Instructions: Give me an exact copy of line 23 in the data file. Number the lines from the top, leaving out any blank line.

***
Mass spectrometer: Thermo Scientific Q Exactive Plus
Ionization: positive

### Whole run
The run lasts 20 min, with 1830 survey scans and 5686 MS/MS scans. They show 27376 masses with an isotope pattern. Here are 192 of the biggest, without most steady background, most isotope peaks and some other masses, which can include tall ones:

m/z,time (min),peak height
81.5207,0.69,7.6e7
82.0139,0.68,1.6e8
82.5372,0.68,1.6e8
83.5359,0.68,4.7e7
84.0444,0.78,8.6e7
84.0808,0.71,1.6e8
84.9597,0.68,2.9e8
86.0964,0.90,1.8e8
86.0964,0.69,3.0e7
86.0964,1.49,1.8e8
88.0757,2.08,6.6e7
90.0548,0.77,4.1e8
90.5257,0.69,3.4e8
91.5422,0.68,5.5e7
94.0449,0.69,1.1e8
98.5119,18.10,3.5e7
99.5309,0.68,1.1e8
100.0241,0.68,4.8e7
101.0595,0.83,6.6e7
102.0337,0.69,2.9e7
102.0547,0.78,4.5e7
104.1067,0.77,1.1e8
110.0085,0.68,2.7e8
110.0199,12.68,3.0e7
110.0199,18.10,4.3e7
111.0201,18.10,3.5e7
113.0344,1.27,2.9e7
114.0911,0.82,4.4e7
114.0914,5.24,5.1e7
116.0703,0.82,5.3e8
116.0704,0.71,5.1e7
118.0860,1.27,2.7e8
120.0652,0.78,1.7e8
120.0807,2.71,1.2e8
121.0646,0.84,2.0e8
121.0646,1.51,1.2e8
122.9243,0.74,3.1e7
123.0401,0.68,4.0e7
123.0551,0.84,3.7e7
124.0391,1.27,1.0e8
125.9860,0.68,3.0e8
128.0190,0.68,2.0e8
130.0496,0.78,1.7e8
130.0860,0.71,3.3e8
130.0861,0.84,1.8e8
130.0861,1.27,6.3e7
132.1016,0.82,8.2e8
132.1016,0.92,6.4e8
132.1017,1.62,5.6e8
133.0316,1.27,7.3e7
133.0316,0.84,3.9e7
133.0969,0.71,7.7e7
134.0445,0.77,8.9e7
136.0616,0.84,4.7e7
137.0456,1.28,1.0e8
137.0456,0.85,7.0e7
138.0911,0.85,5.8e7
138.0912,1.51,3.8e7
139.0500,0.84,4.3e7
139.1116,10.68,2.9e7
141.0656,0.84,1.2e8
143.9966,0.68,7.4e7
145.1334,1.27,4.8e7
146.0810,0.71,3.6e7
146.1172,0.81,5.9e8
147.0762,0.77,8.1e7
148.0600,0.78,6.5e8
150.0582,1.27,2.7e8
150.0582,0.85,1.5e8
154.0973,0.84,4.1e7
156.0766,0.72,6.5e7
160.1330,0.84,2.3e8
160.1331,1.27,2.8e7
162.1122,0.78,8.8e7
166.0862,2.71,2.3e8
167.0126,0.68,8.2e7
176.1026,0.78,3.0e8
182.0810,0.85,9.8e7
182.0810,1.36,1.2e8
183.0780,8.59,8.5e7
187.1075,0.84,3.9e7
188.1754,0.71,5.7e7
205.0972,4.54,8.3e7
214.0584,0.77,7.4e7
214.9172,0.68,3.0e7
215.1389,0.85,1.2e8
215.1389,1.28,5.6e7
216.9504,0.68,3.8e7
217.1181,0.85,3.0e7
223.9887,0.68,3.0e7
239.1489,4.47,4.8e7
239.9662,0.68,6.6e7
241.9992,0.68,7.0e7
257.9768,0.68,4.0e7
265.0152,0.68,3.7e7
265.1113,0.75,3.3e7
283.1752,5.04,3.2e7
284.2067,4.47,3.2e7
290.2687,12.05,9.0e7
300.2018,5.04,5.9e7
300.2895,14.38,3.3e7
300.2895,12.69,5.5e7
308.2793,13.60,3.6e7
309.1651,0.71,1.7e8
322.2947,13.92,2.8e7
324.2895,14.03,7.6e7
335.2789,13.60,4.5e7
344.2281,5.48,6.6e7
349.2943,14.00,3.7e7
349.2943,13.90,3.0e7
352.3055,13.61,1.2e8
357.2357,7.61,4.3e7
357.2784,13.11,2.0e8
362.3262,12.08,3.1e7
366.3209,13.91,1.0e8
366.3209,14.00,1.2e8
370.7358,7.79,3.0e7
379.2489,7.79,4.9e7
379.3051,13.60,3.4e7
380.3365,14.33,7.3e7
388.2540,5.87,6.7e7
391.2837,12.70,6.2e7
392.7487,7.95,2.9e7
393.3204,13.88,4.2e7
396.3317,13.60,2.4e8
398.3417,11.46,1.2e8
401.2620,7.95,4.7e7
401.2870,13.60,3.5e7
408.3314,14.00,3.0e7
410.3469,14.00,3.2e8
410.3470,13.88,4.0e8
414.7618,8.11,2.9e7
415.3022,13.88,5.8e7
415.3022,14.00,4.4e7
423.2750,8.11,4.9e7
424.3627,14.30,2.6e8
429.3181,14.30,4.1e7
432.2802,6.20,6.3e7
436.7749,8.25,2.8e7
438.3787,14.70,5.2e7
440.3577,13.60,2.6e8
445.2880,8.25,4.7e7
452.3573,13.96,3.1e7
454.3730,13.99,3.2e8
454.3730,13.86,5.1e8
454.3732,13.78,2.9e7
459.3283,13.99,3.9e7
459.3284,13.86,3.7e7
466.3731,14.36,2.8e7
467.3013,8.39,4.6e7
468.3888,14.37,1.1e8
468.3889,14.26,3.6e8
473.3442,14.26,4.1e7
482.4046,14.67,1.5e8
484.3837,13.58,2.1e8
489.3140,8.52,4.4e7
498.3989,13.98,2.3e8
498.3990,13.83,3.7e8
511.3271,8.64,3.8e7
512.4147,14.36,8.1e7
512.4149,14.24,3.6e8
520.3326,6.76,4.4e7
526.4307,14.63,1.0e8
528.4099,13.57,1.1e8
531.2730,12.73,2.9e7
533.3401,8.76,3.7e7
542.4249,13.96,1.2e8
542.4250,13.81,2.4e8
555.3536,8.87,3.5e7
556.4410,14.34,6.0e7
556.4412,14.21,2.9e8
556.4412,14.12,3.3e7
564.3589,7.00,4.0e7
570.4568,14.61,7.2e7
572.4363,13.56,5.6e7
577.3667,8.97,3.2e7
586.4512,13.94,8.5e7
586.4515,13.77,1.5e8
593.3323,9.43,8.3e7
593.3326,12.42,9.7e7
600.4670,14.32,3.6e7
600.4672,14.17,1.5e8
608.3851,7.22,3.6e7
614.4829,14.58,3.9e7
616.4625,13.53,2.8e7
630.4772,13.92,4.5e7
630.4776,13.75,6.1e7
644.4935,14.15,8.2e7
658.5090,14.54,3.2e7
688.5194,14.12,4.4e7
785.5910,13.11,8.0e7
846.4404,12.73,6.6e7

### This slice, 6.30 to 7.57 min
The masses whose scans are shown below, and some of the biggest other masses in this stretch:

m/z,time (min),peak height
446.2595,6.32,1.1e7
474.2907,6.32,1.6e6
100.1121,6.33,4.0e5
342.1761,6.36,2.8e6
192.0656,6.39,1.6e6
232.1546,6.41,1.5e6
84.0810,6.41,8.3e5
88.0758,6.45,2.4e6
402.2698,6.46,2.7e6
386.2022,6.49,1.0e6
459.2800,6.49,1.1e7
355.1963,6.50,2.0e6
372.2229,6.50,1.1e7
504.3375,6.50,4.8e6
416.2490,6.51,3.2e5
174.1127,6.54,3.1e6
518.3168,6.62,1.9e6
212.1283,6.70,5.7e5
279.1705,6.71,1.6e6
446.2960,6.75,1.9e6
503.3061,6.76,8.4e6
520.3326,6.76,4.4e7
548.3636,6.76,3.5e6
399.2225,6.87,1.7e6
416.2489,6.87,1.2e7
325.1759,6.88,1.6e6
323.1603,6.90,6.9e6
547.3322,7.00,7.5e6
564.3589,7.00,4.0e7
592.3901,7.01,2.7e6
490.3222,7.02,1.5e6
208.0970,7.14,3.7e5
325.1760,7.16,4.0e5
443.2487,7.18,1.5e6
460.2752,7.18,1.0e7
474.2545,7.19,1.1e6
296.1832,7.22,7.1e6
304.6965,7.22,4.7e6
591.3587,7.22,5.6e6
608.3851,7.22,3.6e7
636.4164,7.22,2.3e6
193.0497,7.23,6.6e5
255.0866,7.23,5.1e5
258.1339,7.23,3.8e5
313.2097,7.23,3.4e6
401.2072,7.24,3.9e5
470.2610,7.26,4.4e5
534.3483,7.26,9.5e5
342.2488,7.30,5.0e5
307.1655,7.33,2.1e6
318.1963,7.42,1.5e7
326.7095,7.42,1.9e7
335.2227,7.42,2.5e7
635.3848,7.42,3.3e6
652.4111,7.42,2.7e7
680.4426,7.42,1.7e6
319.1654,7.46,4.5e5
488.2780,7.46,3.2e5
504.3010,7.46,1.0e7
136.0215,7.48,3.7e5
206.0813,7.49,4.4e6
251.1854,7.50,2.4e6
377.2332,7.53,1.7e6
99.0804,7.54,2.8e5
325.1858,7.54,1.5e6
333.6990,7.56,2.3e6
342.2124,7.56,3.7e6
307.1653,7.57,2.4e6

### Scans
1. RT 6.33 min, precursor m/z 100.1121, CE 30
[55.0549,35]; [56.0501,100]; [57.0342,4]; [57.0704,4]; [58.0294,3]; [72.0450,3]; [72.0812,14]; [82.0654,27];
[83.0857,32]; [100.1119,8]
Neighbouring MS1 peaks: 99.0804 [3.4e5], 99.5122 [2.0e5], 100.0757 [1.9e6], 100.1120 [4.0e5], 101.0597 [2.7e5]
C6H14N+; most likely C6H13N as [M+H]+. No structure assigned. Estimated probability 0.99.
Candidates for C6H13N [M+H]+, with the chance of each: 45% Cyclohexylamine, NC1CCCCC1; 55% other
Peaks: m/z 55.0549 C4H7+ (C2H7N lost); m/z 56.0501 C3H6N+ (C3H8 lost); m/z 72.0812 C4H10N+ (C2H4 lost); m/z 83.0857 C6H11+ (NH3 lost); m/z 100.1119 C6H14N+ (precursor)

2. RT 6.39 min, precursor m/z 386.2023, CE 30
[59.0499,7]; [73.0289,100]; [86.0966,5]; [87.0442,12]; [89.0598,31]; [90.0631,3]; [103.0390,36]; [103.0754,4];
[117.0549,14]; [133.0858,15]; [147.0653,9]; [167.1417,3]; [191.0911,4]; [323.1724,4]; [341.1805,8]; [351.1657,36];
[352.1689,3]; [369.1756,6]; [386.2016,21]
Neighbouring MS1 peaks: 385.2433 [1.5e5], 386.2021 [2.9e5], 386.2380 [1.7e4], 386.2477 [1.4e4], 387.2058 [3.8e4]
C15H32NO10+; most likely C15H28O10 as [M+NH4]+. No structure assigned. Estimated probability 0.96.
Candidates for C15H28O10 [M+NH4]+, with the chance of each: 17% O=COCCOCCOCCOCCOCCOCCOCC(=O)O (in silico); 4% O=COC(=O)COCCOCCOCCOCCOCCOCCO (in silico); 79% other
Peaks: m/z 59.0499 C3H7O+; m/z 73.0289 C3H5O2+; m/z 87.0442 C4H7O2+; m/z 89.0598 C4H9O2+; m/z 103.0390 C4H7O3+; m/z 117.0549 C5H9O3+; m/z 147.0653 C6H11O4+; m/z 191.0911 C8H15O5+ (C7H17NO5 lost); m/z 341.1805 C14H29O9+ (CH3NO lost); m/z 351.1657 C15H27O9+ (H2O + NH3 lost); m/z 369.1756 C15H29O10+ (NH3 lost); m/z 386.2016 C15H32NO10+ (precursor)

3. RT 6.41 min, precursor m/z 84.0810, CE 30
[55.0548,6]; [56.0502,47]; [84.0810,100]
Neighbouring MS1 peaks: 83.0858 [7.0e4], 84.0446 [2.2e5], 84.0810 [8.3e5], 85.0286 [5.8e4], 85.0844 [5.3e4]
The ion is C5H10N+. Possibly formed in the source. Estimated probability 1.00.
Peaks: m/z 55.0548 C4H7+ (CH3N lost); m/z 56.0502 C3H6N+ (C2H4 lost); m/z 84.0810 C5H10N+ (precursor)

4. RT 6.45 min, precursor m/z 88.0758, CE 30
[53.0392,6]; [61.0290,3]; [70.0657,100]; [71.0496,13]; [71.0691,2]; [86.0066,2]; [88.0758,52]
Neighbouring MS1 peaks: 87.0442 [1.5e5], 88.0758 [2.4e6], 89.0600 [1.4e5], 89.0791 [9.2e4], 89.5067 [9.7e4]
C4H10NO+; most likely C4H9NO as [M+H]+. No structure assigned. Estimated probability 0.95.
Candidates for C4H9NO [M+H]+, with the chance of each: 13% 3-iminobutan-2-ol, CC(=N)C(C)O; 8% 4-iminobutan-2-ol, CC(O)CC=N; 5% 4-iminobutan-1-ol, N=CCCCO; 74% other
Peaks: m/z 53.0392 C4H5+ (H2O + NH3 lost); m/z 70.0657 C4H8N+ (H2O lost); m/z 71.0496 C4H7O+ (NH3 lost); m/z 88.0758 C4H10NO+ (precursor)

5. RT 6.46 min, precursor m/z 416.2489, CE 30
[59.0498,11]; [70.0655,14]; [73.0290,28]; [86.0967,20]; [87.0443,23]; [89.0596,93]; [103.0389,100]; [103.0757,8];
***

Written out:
100.0241,0.68,4.8e7